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What is Bias-Variance Tradeoff in Machine Learning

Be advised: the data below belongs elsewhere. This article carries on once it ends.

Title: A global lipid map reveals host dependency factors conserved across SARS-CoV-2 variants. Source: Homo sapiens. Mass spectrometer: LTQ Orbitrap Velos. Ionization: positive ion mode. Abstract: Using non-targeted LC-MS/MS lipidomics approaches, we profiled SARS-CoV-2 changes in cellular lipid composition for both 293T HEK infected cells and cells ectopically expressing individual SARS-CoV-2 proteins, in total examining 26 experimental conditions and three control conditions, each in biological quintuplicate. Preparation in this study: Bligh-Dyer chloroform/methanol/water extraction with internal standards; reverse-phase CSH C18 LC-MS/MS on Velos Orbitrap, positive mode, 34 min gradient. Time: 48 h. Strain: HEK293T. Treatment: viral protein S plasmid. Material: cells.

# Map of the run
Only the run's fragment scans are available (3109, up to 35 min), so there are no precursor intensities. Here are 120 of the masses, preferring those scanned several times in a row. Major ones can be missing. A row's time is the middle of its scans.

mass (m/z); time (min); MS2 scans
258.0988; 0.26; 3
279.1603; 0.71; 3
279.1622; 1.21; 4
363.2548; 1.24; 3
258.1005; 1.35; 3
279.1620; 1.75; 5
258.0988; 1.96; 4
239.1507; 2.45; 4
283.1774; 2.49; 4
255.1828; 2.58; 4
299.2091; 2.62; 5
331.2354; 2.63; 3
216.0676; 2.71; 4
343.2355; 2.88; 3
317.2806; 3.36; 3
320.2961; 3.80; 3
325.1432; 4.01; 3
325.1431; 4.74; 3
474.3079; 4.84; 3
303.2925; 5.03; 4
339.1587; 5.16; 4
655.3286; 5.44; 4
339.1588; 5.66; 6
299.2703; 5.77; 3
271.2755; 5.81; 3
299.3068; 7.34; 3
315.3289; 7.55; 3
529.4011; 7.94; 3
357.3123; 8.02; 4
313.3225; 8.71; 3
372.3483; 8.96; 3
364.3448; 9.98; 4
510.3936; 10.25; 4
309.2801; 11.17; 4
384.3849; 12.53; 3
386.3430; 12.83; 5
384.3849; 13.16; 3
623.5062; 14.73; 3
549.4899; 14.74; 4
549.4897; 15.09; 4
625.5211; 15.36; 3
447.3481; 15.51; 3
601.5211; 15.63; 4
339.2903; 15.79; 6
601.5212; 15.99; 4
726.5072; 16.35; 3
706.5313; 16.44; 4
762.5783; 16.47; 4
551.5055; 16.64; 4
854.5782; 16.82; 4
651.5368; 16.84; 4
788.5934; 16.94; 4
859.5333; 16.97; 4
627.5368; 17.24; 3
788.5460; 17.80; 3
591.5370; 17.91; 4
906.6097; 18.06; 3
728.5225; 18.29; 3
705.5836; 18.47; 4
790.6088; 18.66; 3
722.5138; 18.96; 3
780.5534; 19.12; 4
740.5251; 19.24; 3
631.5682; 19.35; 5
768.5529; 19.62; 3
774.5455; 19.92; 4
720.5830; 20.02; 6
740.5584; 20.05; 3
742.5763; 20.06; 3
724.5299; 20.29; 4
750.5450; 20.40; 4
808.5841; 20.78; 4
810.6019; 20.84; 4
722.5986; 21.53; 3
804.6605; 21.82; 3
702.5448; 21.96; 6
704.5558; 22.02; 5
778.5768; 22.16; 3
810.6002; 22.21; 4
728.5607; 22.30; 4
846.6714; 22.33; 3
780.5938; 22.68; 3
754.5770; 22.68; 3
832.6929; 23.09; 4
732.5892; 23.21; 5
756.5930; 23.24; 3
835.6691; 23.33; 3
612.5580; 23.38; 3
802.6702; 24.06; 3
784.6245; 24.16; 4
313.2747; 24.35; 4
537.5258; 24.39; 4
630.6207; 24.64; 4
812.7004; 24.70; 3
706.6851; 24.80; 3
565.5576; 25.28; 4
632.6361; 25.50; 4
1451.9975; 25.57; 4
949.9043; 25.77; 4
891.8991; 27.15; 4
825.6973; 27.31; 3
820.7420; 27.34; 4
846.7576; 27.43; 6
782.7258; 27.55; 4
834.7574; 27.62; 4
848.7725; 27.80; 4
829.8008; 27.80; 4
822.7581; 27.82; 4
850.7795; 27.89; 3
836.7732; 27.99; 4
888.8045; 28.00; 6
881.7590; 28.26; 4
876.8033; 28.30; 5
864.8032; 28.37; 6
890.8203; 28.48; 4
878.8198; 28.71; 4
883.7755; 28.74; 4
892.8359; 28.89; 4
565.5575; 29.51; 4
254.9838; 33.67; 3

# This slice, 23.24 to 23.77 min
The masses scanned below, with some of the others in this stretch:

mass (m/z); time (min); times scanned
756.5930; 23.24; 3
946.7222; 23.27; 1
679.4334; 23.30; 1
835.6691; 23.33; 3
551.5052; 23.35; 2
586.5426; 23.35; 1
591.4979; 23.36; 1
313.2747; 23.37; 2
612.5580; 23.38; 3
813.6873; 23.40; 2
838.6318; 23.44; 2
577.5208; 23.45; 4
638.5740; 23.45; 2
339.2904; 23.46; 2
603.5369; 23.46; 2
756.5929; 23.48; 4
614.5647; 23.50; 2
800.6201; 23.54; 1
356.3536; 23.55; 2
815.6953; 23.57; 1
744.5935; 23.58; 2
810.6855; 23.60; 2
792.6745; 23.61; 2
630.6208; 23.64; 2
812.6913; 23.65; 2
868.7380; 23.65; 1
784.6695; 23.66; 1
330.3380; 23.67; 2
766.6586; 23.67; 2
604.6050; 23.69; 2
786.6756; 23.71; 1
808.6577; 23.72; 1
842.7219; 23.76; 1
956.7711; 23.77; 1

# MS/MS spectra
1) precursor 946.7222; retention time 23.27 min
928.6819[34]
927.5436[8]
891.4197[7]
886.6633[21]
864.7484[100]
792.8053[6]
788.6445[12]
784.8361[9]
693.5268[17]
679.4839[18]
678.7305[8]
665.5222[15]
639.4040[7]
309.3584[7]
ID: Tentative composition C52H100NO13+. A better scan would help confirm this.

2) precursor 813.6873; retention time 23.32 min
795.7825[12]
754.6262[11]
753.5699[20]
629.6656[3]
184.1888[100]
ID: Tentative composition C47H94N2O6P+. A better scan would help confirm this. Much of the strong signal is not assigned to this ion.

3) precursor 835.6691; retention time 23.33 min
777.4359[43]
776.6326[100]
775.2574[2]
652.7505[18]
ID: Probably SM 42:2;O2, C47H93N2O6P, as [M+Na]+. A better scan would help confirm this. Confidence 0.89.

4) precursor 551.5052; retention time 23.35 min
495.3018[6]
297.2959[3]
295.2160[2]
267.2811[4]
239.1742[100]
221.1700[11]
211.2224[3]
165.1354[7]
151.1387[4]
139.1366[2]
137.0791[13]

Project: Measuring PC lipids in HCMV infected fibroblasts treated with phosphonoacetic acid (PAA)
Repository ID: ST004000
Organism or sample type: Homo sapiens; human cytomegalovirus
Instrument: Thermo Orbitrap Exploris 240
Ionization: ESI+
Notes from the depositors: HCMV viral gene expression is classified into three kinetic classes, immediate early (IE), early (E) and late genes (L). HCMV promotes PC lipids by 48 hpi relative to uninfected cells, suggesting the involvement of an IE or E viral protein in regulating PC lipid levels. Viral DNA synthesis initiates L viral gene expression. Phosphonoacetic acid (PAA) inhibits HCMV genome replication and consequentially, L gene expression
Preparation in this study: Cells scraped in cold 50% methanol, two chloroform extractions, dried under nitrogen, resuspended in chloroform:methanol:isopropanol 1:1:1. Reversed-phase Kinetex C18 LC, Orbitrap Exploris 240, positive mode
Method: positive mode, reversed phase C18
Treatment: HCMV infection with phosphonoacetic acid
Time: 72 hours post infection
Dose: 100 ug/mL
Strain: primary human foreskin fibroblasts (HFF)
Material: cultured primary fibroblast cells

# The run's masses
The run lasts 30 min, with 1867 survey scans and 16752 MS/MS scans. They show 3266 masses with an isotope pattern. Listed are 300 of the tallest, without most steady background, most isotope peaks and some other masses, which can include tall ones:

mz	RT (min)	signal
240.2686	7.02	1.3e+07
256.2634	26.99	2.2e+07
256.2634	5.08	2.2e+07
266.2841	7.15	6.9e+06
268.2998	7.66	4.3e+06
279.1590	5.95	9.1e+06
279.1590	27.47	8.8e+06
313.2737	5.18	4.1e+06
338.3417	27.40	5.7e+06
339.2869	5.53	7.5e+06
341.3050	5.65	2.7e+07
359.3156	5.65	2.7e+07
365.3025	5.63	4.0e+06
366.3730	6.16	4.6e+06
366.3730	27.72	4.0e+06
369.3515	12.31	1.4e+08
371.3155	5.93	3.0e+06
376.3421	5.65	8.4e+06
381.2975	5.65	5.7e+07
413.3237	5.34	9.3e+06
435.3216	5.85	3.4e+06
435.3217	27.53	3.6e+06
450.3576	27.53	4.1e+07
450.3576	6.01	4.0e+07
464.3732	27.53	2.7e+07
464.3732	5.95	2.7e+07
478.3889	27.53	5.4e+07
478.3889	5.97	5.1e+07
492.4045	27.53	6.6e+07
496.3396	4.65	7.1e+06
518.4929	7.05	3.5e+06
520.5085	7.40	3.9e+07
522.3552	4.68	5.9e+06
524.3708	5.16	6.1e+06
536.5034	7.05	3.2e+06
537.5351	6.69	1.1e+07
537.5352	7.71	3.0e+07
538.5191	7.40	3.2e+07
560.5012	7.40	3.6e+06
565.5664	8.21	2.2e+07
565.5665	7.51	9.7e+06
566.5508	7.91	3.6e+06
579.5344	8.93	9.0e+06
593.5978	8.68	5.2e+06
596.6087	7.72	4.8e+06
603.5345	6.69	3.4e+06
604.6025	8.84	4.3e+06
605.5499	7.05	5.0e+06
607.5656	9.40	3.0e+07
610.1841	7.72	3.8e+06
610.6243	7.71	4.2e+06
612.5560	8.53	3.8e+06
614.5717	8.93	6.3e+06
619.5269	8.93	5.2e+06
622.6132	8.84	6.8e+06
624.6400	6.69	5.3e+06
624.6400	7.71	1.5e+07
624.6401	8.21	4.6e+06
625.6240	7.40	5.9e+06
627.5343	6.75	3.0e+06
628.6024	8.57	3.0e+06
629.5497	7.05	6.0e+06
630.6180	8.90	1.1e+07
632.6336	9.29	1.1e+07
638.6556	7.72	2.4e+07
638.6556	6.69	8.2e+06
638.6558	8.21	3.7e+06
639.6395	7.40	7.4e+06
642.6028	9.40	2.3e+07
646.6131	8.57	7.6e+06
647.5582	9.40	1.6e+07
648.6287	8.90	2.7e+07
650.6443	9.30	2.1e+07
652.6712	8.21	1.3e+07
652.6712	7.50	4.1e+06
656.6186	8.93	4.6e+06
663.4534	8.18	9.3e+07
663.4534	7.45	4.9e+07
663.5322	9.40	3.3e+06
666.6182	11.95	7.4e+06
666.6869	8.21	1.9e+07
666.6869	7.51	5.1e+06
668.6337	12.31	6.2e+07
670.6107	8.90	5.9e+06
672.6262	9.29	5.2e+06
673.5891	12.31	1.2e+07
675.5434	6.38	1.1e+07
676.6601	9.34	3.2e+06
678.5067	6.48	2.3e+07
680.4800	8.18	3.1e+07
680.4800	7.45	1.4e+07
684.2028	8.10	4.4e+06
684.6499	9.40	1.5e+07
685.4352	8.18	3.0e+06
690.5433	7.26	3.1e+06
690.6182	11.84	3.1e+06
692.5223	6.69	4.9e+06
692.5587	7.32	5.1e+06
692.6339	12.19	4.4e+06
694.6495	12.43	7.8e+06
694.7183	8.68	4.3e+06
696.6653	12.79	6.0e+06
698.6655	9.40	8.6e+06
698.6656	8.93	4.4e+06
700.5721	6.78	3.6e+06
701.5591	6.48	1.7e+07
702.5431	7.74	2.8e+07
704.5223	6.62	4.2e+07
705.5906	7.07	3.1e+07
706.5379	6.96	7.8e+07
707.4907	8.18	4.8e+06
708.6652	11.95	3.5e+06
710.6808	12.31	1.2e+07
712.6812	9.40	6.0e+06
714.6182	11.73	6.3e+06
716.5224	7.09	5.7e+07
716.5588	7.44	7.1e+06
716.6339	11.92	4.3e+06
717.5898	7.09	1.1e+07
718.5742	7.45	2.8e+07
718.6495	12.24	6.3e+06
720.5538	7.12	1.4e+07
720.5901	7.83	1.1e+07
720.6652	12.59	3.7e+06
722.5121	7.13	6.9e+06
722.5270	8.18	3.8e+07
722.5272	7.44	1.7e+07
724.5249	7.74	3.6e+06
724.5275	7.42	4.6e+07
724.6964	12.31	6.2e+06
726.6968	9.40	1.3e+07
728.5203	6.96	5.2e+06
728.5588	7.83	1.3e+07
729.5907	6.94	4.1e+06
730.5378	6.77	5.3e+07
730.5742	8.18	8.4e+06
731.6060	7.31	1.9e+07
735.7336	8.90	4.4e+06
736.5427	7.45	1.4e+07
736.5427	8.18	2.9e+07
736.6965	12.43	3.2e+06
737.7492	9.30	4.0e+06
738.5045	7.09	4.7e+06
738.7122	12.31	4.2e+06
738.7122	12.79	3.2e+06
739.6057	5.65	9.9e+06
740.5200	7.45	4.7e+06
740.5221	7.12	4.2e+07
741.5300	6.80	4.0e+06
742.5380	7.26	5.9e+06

What is Machine Learning? Machine Learning is a multidisciplinary field of study, which gives computers the ability to solve complex problems, which otherwise would be nearly impossible to be hand-coded by a human being. Machine Learning is a scientific field of study which involves the use of algorithms and statistics to perform a given task by relying on inference from data instead of explicit instructions. Machine Learning Process:The process of Machine Learning can be broken down into several parts, most of which is based around “Data”. The following steps show the Machine Learning Process. 1. Gathering Data from various sources: Since Machine Learning is basically the inference drawn from data before any algorithm can be used, data needs to be collected from some source. Data collected can be of any form, viz. Video data, Image data, Audio data, Text data, Statistical data, etc. 2. Cleaning data to have homogeneity: The data that is collected from various sources does not always come in the desired form. More importantly, data contains various irregularities like Missing data and Outliers.These irregularities may cause the Machine Learning Model(s) to perform poorly. Hence, the removal or processing of irregularities is necessary to promote data homogeneity. This step is also known as data pre-processing. 3. Model Building & Selecting the right Machine Learning Model: After the data has been correctly pre-processed, various Machine Learning Algorithms (or Models) are applied on the data to train the model to predict on unseen data, as well as to extract various insights from the data. After various models are “trained” to the data, the best performing model(s) that suit the application and the performance criteria are selected.4. Getting Insights from the model’s results: Once the model is selected, further data is used to validate the performance and accuracy of the model and get insights as to how the model performs under various conditions. 5. Data Visualization: This is the final step, where the model is used to predict unseen and real-world data. However, these predictions are not directly understandable to the user, and hence, data Visualization or converting the results into understandable visual graphs is necessary. At this stage, the model can be deployed to solve real-world problems.How is Machine Learning different from Curve Fitting? To get the similarities out of the way, both, Machine Learning and Curve Fitting rely on data to infer a model which, ideally, fits the data perfectly. The difference comes in the availability of the data. Curve Fitting is carried out with data, all of which is already available to the user. Hence, there is no question of the model to encounter unseen data.However, in Machine Learning, only a part of the data is available to the user at the time of training (fitting) the model, and then the model has to perform equally well on data that it has never encountered before. Which is, in other words, the generalization of the model over a given data, such that it is able to correctly predict when it is deployed.A high-level introduction to Bias and Variance through illustrative and applied examples Let’s initiate the idea of Bias and Variance with a case study. Let’s assume a simple dataset of predicting the price of a house based on its carpet area. Here, the x-axis represents the carpet area of the house, and the y-axis represents the price of the property. The plotted data (in a 2D graph) is shown in the graph below: The goal is to build a model to predict the price of the house, given the carpet area of the property. This is a rather easy problem to solve and can easily be achieved by fitting a curve to the given data points. But, for the time being, let’s concentrate on solving the same using Machine Learning.In order to keep this example simple and concentrate on Bias and Variance, a few assumptions are made:Adequate data is present in order to come up with a working model capable of making relatively accurate predictions.The data is homogeneous in nature and hence no major pre-processing steps are involved.There are no missing values or outliers, and hence they do not interfere with the outcome in any way. The y-axis data-points are independent of the order of the sequence of the x-axis data-points.With the above assumptions, the data is processed to train the model using the following steps: 1. Shuffling the data: Since the y-axis data-points are independent of the order of the sequence of the x-axis data-points, the dataset is shuffled in a pseudo-random manner. This is done to avoid unnecessary patterns from being learned by the model. During the shuffling, it is imperative to keep each x-y pair data point constant. Mixing them up will change the dataset itself and the model will learn inaccurate patterns. 2. Data Splitting: The dataset is split into three categories: Training Set (60%), Validation Set (20%), and Testing Set (20%). These three sets are used for different purposes:Training Set - This part of the dataset is used to train the model. It is also known as the Development Set. Validation Set - This is separate from the Training Set and is only used for model selection. The model does not train or learn from this part of the dataset.Testing Set - This part of the dataset is used for performance evaluation and is completely independent of the Training or Validation Sets. Similar to the Validation Set, the model does not train on this part of the dataset.3. Model Selection: Several Machine Learning Models are applied to the Training Set and their Training and Validation Losses are determined, which then helps determine the most appropriate model for the given dataset.During this step, we assume that a polynomial equation fits the data correctly. The general equation is given below: The process of “Training” mathematically is nothing more than figuring out the appropriate values for the parameters: a0, a1, ... ,an, which is done automatically by the model using the Training Set.The developer does have control over how high the degree of the polynomial can be. These parameters that can be tuned by the developer are called Hyperparameters. These hyperparameters play a key role in deciding how well would the model learn and how generalized will the learned parameters be. Given below are two graphs representing the prediction of the trained model on training data. The graph on the left represents a linear model with an error of 3.6, and the graph on the right represents a polynomial model with an error of 1.7. By looking at the errors, it can be concluded that the polynomial model performs significantly better when compared to the linear model (Lower the error, better is the performance of the model). However, when we use the same trained models on the Testing Set, the models perform very differently. The graph on the left represents the same linear model’s prediction on the Testing Set, and the graph on the right side represents the Polynomial model’s prediction on the Testing Set. It is clearly visible that the Polynomial model inaccurately predicts the outputs when compared to the Linear model.In terms of error, the total error for the Linear model is 3.6 and for the Polynomial model is a whopping 929.12. Such a big difference in errors between the Training and Testing Set clearly signifies that something is wrong with the Polynomial model. This drastic change in error is due to a phenomenon called Bias-Variance Tradeoff.What is “Error” in Machine Learning? Error in Machine Learning is the difference in the expected output and the predicted output of the model. It is a measure of how well the model performs over a given set of data.There are several methods to calculate error in Machine Learning. One of the most commonly used terminologies to represent the error is called the Loss/Cost Function. It is also known as the Mean Squared Error (or MSE) and is given by the following equation:The necessity of minimization of Errors: As it is obvious from the previously shown graphs, the higher the error, the worse the model performs. Hence, the error of the prediction of a model can be considered as a performance measure: Lower the error of a model, the better it performs. In addition to that, a model judges its own performance and trains itself based on the error created between its own output and the expected output. The primary target of the model is to minimize the error so as to get the best parameters that would fit the data perfectly. Total Error: The error mentioned above is the Total Error and consists of three types of errors: Bias + Variance + Irreducible Error. Total Error = Bias + Variance + Irreducible ErrorEven for an ideal model, it is impossible to get rid of all the types of errors. The “irreducible” error rate is caused by the presence of noise in the data and hence is not removable. However, the Bias and Variance errors can be reduced to a minimum and hence, the total error can also be reduced significantly. Why is the splitting of data important? Ideally, the complete dataset is not used to train the model. The dataset is split into three sets: Training, Validation and Testing Sets. Each of these serves a specific role in the development of a model which performs well under most conditions.Training Set (60-80%): The largest portion of the dataset is used for training the Machine Learning Model. The model extracts the features and learns to recognize the patterns in the dataset. The quality and quantity of the training set determines how well the model is going to perform. Testing Set (15-25%): The main goal of every Machine Learning Engineer is to develop a model which would generalize the best over a given dataset. This is achieved by training the model(s) on a portion of the dataset and testing its performance by applying the trained model on another portion of the same/similar dataset that has not been used during training (Testing Set). This is important since the model might perform too well on the training set, but perform poorly on unseen data, as was the case with the example given above. Testing set is primarily used for model performance evaluation.Validation Set (15-25%): In addition to the above, because of the presence of more than one Machine Learning Algorithm (model), it is often not recommended to test the performance of multiple models on the same dataset and then choose the best one. This process is called Model Selection, and for this, a separate part of the training set is used, which is also known as Validation Set. A validation set behaves similar to a testing set but is primarily used in model selection and not in performance evaluation.Bias and Variance - A Technical Introduction What is Bias?Bias is used to allow the Machine Learning Model to learn in a simplified manner. Ideally, the simplest model that is able to learn the entire dataset and predict correctly on it is the best model. Hence, bias is introduced into the model in the view of achieving the simplest model possible.Parameter based learning algorithms usually have high bias and hence are faster to train and easier to understand. However, too much bias causes the model to be oversimplified and hence underfits the data. Hence these models are less flexible and often fail when they are applied on complex problems.Mathematically, it is the difference between the model’s average prediction and the expected value.What is Variance?Variance in data is the variability of the model in a case where different Training Data is used. This would significantly change the estimation of the target function. Statistically, for a given random variable, Variance is the expectation of squared deviation from its mean. In other words, the higher the variance of the model, the more complex the model is and it is able to learn more complex functions. However, if the model is too complex for the given dataset, where a simpler solution is possible, a model with high Variance causes the model to overfit. When the model performs well on the Training Set and fails to perform on the Testing Set, the model is said to have Variance.Characteristics of a biased model A biased model will have the following characteristics:Underfitting: A model with high bias is simpler than it should be and hence tends to underfit the data. In other words, the model fails to learn and acquire the intricate patterns of the dataset. Low Training Accuracy: A biased model will not fit the Training Dataset properly and hence will have low training accuracy (or high training loss). Inability to solve complex problems: A Biased model is too simple and hence is often incapable of learning complex features and solving relatively complex problems.Characteristics of a model with Variance A model with high Variance will have the following characteristics:Overfitting: A model with high Variance will have a tendency to be overly complex. This causes the overfitting of the model.Low Testing Accuracy: A model with high Variance will have very high training accuracy (or very low training loss), but it will have a low testing accuracy (or a low testing loss). Overcomplicating simpler problems: A model with high variance tends to be overly complex and ends up fitting a much more complex curve to a relatively simpler data. The model is thus capable of solving complex problems but incapable of solving simple problems efficiently.What is Bias-Variance Tradeoff? From the understanding of bias and variance individually thus far, it can be concluded that the two are complementary to each other. In other words, if the bias of a model is decreased, the variance of the model automatically increases. The vice-versa is also true, that is if the variance of a model decreases, bias starts to increase.Hence, it can be concluded that it is nearly impossible to have a model with no bias or no variance since decreasing one increases the other. This phenomenon is known as the Bias-Variance TradeA graphical introduction to Bias-Variance Tradeoff In order to get a clear idea about the Bias-Variance Tradeoff, let us consider the bulls-eye diagram. Here, the central red portion of the target can be considered the location where the model correctly predicts the values. As we move away from the central red circle, the error in the prediction starts to increase. Each of the several hits on the target is achieved by repetition of the model building process. Each hit represents the individual realization of the model. As can be seen in the diagram below, the bias and the variance together influence the predictions of the model under different circumstances.Another way of looking at the Bias-Variance Tradeoff graphically is to plot the graphical representation for error, bias, and variance versus the complexity of the model. In the graph shown below, the green dotted line represents variance, the blue dotted line represents bias and the red solid line represents the error in the prediction of the concerned model. Since bias is high for a simpler model and decreases with an increase in model complexity, the line representing bias exponentially decreases as the model complexity increases. Similarly, Variance is high for a more complex model and is low for simpler models. Hence, the line representing variance increases exponentially as the model complexity increases. Finally, it can be seen that on either side, the generalization error is quite high. Both high bias and high variance lead to a higher error rate. The most optimal complexity of the model is right in the middle, where the bias and variance intersect. This part of the graph is shown to produce the least error and is preferred. Also, as discussed earlier, the model underfits for high-bias situations and overfits for high-variance situations.Mathematical Expression of Bias-Variance Tradeoff The expected values is a vector represented by y. The predicted output of the model is denoted by the vector y for input vector x. The relationship between the predicted values and the inputs can be taken as y = f(x) + e, where e is the normally distributed error given by:The third term in the above equation, irreducible_error represents the noise term and cannot be fundamentally reduced by any given model. If hypothetically, infinite data is available, it is possible to tune the model to reduce the bias and variance terms to zero but is not possible to do so practically. Hence, there is always a tradeoff between the minimization of bias and variance. Detection of Bias and Variance of a modelIn model building, it is imperative to have the knowledge to detect if the model is suffering from high bias or high variance. The methods to detect high bias and variance is given below:Detection of High Bias:The model suffers from a very High Training Error.The Validation error is similar in magnitude to the training error.The model is underfitting.Detection of High Variance:The model suffers from a very Low Training Error.The Validation error is very high when compared to the training error.The model is overfitting.A graphical method to Detect a model suffering from High Bias and Variance is shown below: The graph shows the change in error rate with respect to model complexity for training and validation error. The left portion of the graph suffers from High Bias. This can be seen as the training error is quite high along with the validation error. In addition to that, model complexity is quite low. The right portion of the graph suffers from High Variance. This can be seen as the training error is very low, yet the validation error is very high and starts increasing with increasing model complexity.A systematic approach to solve a Bias-Variance Problem by Dr. Andrew Ng:Dr. Andrew Ng proposed a very simple-to-follow step by step architecture to detect and solve a High Bias and High Variance errors in a model. The block diagram is shown below:Detection and Solution to High Bias problem - if the training error is high: Train longer: High bias means a usually less complex model, and hence it requires more training iterations to learn the relevant patterns. Hence, longer training solves the error sometimes.Train a more complex model: As mentioned above, high bias is a result of a less than optimal complexity in the model. Hence, to avoid high bias, the existing model can be swapped out with a more complex model. Obtain more features: It is often possible that the existing dataset lacks the required essential features for effective pattern recognition. To remedy this problem: More features can be collected for the existing data.Feature Engineering can be performed on existing features to extract more non-linear features. Decrease regularization: Regularization is a process to decrease model complexity by regularizing the inputs at different stages, promote generalization and prevent overfitting in the process. Decreasing regularization allows the model to learn the training dataset better. New model architecture: If all of the above-mentioned methods fail to deliver satisfactory results, then it is suggested to try out other new model architectures. Detection and Solution to High Variance problem - if a validation error is high: Obtain more data: High variance is often caused due to a lack of training data. The model complexity and quantity of training data need to be balanced. A model of higher complexity requires a larger quantity of training data. Hence, if the model is suffering from high variance, more datasets can reduce the variance. Decrease number of features: If the dataset consists of too many features for each data-point, the model often starts to suffer from high variance and starts to overfit. Hence, decreasing the number of features is recommended. Increase Regularization: As mentioned above, regularization is a process to decrease model complexity. Hence, if the model is suffering from high variance (which is caused by a complex model), then an increase in regularization can decrease the complexity and help to generalize the model better.New model architecture: Similar to the solution of a model suffering from high bias, if all of the above-mentioned methods fail to deliver satisfactory results, then it is suggested to try out other new model architectures.Conclusion To summarize, Bias and Variance play a major role in the training process of a model. It is necessary to reduce each of these parameters individually to the minimum possible value. However, it should be kept in mind that an effort to decrease one of these parameters beyond a certain limit increases the probability of the other getting increased. This phenomenon is called as the Bias-Variance Tradeoff and is a parameter to consider during model building.